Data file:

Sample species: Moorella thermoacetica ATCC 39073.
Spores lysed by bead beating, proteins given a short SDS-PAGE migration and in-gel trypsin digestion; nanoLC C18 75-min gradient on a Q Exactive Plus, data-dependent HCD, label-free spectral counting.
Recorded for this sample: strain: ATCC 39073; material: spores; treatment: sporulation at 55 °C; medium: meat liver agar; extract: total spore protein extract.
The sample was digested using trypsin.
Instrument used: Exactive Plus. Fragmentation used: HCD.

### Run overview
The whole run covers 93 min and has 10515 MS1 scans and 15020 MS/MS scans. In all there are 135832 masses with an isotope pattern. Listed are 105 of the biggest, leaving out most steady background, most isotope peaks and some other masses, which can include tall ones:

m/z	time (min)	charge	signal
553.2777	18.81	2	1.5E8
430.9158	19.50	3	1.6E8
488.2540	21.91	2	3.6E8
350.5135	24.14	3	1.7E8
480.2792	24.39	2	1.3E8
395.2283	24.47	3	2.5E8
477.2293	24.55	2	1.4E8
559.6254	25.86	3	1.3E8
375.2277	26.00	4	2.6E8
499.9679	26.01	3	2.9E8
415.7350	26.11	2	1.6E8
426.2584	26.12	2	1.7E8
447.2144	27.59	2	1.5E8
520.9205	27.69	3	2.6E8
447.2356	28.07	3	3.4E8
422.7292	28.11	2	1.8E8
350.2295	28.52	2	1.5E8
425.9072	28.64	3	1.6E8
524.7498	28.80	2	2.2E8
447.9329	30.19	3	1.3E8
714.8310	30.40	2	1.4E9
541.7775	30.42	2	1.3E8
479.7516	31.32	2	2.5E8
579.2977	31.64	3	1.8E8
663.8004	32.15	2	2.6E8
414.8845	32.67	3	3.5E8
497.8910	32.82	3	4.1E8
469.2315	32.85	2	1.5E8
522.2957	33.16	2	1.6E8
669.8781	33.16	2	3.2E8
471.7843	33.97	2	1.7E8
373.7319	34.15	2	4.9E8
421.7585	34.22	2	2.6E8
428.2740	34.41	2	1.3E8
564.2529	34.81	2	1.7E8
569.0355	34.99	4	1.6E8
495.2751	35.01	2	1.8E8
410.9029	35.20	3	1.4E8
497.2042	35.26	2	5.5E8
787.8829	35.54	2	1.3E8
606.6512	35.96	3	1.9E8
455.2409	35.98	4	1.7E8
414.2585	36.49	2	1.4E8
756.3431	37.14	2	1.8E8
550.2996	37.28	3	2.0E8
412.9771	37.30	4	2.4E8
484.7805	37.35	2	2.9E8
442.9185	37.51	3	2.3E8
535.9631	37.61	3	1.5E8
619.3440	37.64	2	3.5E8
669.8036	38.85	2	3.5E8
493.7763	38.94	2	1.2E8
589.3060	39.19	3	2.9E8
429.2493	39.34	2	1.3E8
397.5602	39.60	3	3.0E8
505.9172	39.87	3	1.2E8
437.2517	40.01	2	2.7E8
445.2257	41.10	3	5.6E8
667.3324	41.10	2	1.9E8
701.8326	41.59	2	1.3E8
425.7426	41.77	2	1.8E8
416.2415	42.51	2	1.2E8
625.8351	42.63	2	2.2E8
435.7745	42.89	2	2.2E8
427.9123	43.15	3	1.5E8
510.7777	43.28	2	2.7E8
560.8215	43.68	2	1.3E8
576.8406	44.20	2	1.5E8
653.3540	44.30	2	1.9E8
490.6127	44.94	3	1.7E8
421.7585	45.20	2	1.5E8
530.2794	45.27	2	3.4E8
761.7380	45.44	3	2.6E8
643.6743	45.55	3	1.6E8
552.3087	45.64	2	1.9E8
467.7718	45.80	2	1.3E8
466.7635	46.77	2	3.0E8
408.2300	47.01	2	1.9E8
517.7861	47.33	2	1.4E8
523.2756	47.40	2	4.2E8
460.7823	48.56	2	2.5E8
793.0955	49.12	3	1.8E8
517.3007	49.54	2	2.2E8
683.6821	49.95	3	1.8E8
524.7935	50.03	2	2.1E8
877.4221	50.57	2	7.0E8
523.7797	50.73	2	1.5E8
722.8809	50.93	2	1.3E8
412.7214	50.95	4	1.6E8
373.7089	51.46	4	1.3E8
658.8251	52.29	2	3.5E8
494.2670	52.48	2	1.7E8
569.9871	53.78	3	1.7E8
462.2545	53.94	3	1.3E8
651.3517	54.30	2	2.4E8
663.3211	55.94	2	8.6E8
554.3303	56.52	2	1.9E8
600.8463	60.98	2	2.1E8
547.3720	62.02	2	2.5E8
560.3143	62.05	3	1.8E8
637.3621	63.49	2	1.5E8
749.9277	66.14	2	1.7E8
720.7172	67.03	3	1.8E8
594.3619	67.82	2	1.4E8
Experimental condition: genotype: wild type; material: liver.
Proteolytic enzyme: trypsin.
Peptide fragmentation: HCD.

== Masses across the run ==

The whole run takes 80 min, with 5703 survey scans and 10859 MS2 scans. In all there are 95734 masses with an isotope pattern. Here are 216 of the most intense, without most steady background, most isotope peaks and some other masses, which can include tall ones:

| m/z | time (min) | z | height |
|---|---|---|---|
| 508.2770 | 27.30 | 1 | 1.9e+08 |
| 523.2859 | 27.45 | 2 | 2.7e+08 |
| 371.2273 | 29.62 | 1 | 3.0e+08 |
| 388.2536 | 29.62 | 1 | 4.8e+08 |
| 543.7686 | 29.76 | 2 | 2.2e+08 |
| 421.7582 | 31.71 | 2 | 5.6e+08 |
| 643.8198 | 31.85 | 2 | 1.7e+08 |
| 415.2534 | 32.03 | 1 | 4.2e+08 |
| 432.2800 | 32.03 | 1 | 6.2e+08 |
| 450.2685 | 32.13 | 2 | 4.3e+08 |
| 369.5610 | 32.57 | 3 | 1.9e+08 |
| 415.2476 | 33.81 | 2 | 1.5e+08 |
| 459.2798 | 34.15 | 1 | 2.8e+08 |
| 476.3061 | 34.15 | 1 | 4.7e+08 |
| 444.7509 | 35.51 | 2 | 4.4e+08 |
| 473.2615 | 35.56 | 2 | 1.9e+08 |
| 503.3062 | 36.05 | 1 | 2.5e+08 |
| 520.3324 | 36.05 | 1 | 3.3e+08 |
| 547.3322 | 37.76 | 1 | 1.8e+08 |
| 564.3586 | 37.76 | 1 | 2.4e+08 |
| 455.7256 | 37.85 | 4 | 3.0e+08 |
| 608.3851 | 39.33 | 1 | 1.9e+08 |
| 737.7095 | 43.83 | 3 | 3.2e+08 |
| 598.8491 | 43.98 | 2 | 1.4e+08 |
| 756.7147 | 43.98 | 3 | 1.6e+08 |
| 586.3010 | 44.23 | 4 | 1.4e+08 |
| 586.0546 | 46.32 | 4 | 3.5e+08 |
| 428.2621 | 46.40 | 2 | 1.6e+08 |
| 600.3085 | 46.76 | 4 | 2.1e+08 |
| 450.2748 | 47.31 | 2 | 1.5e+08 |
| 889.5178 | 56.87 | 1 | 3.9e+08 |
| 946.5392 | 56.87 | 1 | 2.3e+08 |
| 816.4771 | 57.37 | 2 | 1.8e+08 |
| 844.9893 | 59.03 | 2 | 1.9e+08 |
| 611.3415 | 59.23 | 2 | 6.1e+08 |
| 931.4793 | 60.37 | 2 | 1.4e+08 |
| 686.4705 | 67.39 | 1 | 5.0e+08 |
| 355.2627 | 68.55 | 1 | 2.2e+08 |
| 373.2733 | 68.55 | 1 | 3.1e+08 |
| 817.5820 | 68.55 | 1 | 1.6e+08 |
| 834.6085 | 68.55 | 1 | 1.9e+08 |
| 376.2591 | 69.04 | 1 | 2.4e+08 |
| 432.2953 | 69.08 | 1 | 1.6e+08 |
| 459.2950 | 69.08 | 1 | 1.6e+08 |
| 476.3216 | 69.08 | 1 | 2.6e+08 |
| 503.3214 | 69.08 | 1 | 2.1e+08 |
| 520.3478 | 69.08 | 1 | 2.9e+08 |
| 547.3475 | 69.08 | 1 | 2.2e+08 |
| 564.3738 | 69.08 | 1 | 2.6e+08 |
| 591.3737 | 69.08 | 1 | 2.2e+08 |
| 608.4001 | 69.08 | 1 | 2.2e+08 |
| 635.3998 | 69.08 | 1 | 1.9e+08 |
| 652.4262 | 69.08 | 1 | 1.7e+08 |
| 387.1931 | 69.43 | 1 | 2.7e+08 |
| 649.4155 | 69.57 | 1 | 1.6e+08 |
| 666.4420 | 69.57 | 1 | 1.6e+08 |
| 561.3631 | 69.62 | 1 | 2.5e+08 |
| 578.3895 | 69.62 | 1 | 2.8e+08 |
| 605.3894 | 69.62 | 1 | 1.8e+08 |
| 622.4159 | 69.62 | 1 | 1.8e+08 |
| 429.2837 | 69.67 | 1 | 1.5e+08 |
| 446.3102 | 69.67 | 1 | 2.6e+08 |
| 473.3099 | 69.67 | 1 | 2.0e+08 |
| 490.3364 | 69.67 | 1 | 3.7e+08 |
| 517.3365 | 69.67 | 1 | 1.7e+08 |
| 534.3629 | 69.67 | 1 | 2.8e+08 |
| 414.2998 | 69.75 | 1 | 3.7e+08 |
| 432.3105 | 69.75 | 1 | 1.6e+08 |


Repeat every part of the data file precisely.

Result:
Sample species: Moorella thermoacetica ATCC 39073.
Spores lysed by bead beating, proteins given a short SDS-PAGE migration and in-gel trypsin digestion; nanoLC C18 75-min gradient on a Q Exactive Plus, data-dependent HCD, label-free spectral counting.
Recorded for this sample: strain: ATCC 39073; material: spores; treatment: sporulation at 55 °C; medium: meat liver agar; extract: total spore protein extract.
The sample was digested using trypsin.
Instrument used: Exactive Plus. Fragmentation used: HCD.

### Run overview
The whole run covers 93 min and has 10515 MS1 scans and 15020 MS/MS scans. In all there are 135832 masses with an isotope pattern. Listed are 105 of the biggest, leaving out most steady background, most isotope peaks and some other masses, which can include tall ones:

m/z	time (min)	charge	signal
553.2777	18.81	2	1.5E8
430.9158	19.50	3	1.6E8
488.2540	21.91	2	3.6E8
350.5135	24.14	3	1.7E8
480.2792	24.39	2	1.3E8
395.2283	24.47	3	2.5E8
477.2293	24.55	2	1.4E8
559.6254	25.86	3	1.3E8
375.2277	26.00	4	2.6E8
499.9679	26.01	3	2.9E8
415.7350	26.11	2	1.6E8
426.2584	26.12	2	1.7E8
447.2144	27.59	2	1.5E8
520.9205	27.69	3	2.6E8
447.2356	28.07	3	3.4E8
422.7292	28.11	2	1.8E8
350.2295	28.52	2	1.5E8
425.9072	28.64	3	1.6E8
524.7498	28.80	2	2.2E8
447.9329	30.19	3	1.3E8
714.8310	30.40	2	1.4E9
541.7775	30.42	2	1.3E8
479.7516	31.32	2	2.5E8
579.2977	31.64	3	1.8E8
663.8004	32.15	2	2.6E8
414.8845	32.67	3	3.5E8
497.8910	32.82	3	4.1E8
469.2315	32.85	2	1.5E8
522.2957	33.16	2	1.6E8
669.8781	33.16	2	3.2E8
471.7843	33.97	2	1.7E8
373.7319	34.15	2	4.9E8
421.7585	34.22	2	2.6E8
428.2740	34.41	2	1.3E8
564.2529	34.81	2	1.7E8
569.0355	34.99	4	1.6E8
495.2751	35.01	2	1.8E8
410.9029	35.20	3	1.4E8
497.2042	35.26	2	5.5E8
787.8829	35.54	2	1.3E8
606.6512	35.96	3	1.9E8
455.2409	35.98	4	1.7E8
414.2585	36.49	2	1.4E8
756.3431	37.14	2	1.8E8
550.2996	37.28	3	2.0E8
412.9771	37.30	4	2.4E8
484.7805	37.35	2	2.9E8
442.9185	37.51	3	2.3E8
535.9631	37.61	3	1.5E8
619.3440	37.64	2	3.5E8
669.8036	38.85	2	3.5E8
493.7763	38.94	2	1.2E8
589.3060	39.19	3	2.9E8
429.2493	39.34	2	1.3E8
397.5602	39.60	3	3.0E8
505.9172	39.87	3	1.2E8
437.2517	40.01	2	2.7E8
445.2257	41.10	3	5.6E8
667.3324	41.10	2	1.9E8
701.8326	41.59	2	1.3E8
425.7426	41.77	2	1.8E8
416.2415	42.51	2	1.2E8
625.8351	42.63	2	2.2E8
435.7745	42.89	2	2.2E8
427.9123	43.15	3	1.5E8
510.7777	43.28	2	2.7E8
560.8215	43.68	2	1.3E8
576.8406	44.20	2	1.5E8
653.3540	44.30	2	1.9E8
490.6127	44.94	3	1.7E8
421.7585	45.20	2	1.5E8
530.2794	45.27	2	3.4E8
761.7380	45.44	3	2.6E8
643.6743	45.55	3	1.6E8
552.3087	45.64	2	1.9E8
467.7718	45.80	2	1.3E8
466.7635	46.77	2	3.0E8
408.2300	47.01	2	1.9E8
517.7861	47.33	2	1.4E8
523.2756	47.40	2	4.2E8
460.7823	48.56	2	2.5E8
793.0955	49.12	3	1.8E8
517.3007	49.54	2	2.2E8
683.6821	49.95	3	1.8E8
524.7935	50.03	2	2.1E8
877.4221	50.57	2	7.0E8
523.7797	50.73	2	1.5E8
722.8809	50.93	2	1.3E8
412.7214	50.95	4	1.6E8
373.7089	51.46	4	1.3E8
658.8251	52.29	2	3.5E8
494.2670	52.48	2	1.7E8
569.9871	53.78	3	1.7E8
462.2545	53.94	3	1.3E8
651.3517	54.30	2	2.4E8
663.3211	55.94	2	8.6E8
554.3303	56.52	2	1.9E8
600.8463	60.98	2	2.1E8
547.3720	62.02	2	2.5E8
560.3143	62.05	3	1.8E8
637.3621	63.49	2	1.5E8
749.9277	66.14	2	1.7E8
720.7172	67.03	3	1.8E8
594.3619	67.82	2	1.4E8
Experimental condition: genotype: wild type; material: liver.
Proteolytic enzyme: trypsin.
Peptide fragmentation: HCD.

== Masses across the run ==

The whole run takes 80 min, with 5703 survey scans and 10859 MS2 scans. In all there are 95734 masses with an isotope pattern. Here are 216 of the most intense, without most steady background, most isotope peaks and some other masses, which can include tall ones:

| m/z | time (min) | z | height |
|---|---|---|---|
| 508.2770 | 27.30 | 1 | 1.9e+08 |
| 523.2859 | 27.45 | 2 | 2.7e+08 |
| 371.2273 | 29.62 | 1 | 3.0e+08 |
| 388.2536 | 29.62 | 1 | 4.8e+08 |
| 543.7686 | 29.76 | 2 | 2.2e+08 |
| 421.7582 | 31.71 | 2 | 5.6e+08 |
| 643.8198 | 31.85 | 2 | 1.7e+08 |
| 415.2534 | 32.03 | 1 | 4.2e+08 |
| 432.2800 | 32.03 | 1 | 6.2e+08 |
| 450.2685 | 32.13 | 2 | 4.3e+08 |
| 369.5610 | 32.57 | 3 | 1.9e+08 |
| 415.2476 | 33.81 | 2 | 1.5e+08 |
| 459.2798 | 34.15 | 1 | 2.8e+08 |
| 476.3061 | 34.15 | 1 | 4.7e+08 |
| 444.7509 | 35.51 | 2 | 4.4e+08 |
| 473.2615 | 35.56 | 2 | 1.9e+08 |
| 503.3062 | 36.05 | 1 | 2.5e+08 |
| 520.3324 | 36.05 | 1 | 3.3e+08 |
| 547.3322 | 37.76 | 1 | 1.8e+08 |
| 564.3586 | 37.76 | 1 | 2.4e+08 |
| 455.7256 | 37.85 | 4 | 3.0e+08 |
| 608.3851 | 39.33 | 1 | 1.9e+08 |
| 737.7095 | 43.83 | 3 | 3.2e+08 |
| 598.8491 | 43.98 | 2 | 1.4e+08 |
| 756.7147 | 43.98 | 3 | 1.6e+08 |
| 586.3010 | 44.23 | 4 | 1.4e+08 |
| 586.0546 | 46.32 | 4 | 3.5e+08 |
| 428.2621 | 46.40 | 2 | 1.6e+08 |
| 600.3085 | 46.76 | 4 | 2.1e+08 |
| 450.2748 | 47.31 | 2 | 1.5e+08 |
| 889.5178 | 56.87 | 1 | 3.9e+08 |
| 946.5392 | 56.87 | 1 | 2.3e+08 |
| 816.4771 | 57.37 | 2 | 1.8e+08 |
| 844.9893 | 59.03 | 2 | 1.9e+08 |
| 611.3415 | 59.23 | 2 | 6.1e+08 |
| 931.4793 | 60.37 | 2 | 1.4e+08 |
| 686.4705 | 67.39 | 1 | 5.0e+08 |
| 355.2627 | 68.55 | 1 | 2.2e+08 |
| 373.2733 | 68.55 | 1 | 3.1e+08 |
| 817.5820 | 68.55 | 1 | 1.6e+08 |
| 834.6085 | 68.55 | 1 | 1.9e+08 |
| 376.2591 | 69.04 | 1 | 2.4e+08 |
| 432.2953 | 69.08 | 1 | 1.6e+08 |
| 459.2950 | 69.08 | 1 | 1.6e+08 |
| 476.3216 | 69.08 | 1 | 2.6e+08 |
| 503.3214 | 69.08 | 1 | 2.1e+08 |
| 520.3478 | 69.08 | 1 | 2.9e+08 |
| 547.3475 | 69.08 | 1 | 2.2e+08 |
| 564.3738 | 69.08 | 1 | 2.6e+08 |
| 591.3737 | 69.08 | 1 | 2.2e+08 |
| 608.4001 | 69.08 | 1 | 2.2e+08 |
| 635.3998 | 69.08 | 1 | 1.9e+08 |
| 652.4262 | 69.08 | 1 | 1.7e+08 |
| 387.1931 | 69.43 | 1 | 2.7e+08 |
| 649.4155 | 69.57 | 1 | 1.6e+08 |
| 666.4420 | 69.57 | 1 | 1.6e+08 |
| 561.3631 | 69.62 | 1 | 2.5e+08 |
| 578.3895 | 69.62 | 1 | 2.8e+08 |
| 605.3894 | 69.62 | 1 | 1.8e+08 |
| 622.4159 | 69.62 | 1 | 1.8e+08 |
| 429.2837 | 69.67 | 1 | 1.5e+08 |
| 446.3102 | 69.67 | 1 | 2.6e+08 |
| 473.3099 | 69.67 | 1 | 2.0e+08 |
| 490.3364 | 69.67 | 1 | 3.7e+08 |
| 517.3365 | 69.67 | 1 | 1.7e+08 |
| 534.3629 | 69.67 | 1 | 2.8e+08 |
| 414.2998 | 69.75 | 1 | 3.7e+08 |
| 432.3105 | 69.75 | 1 | 1.6e+08 |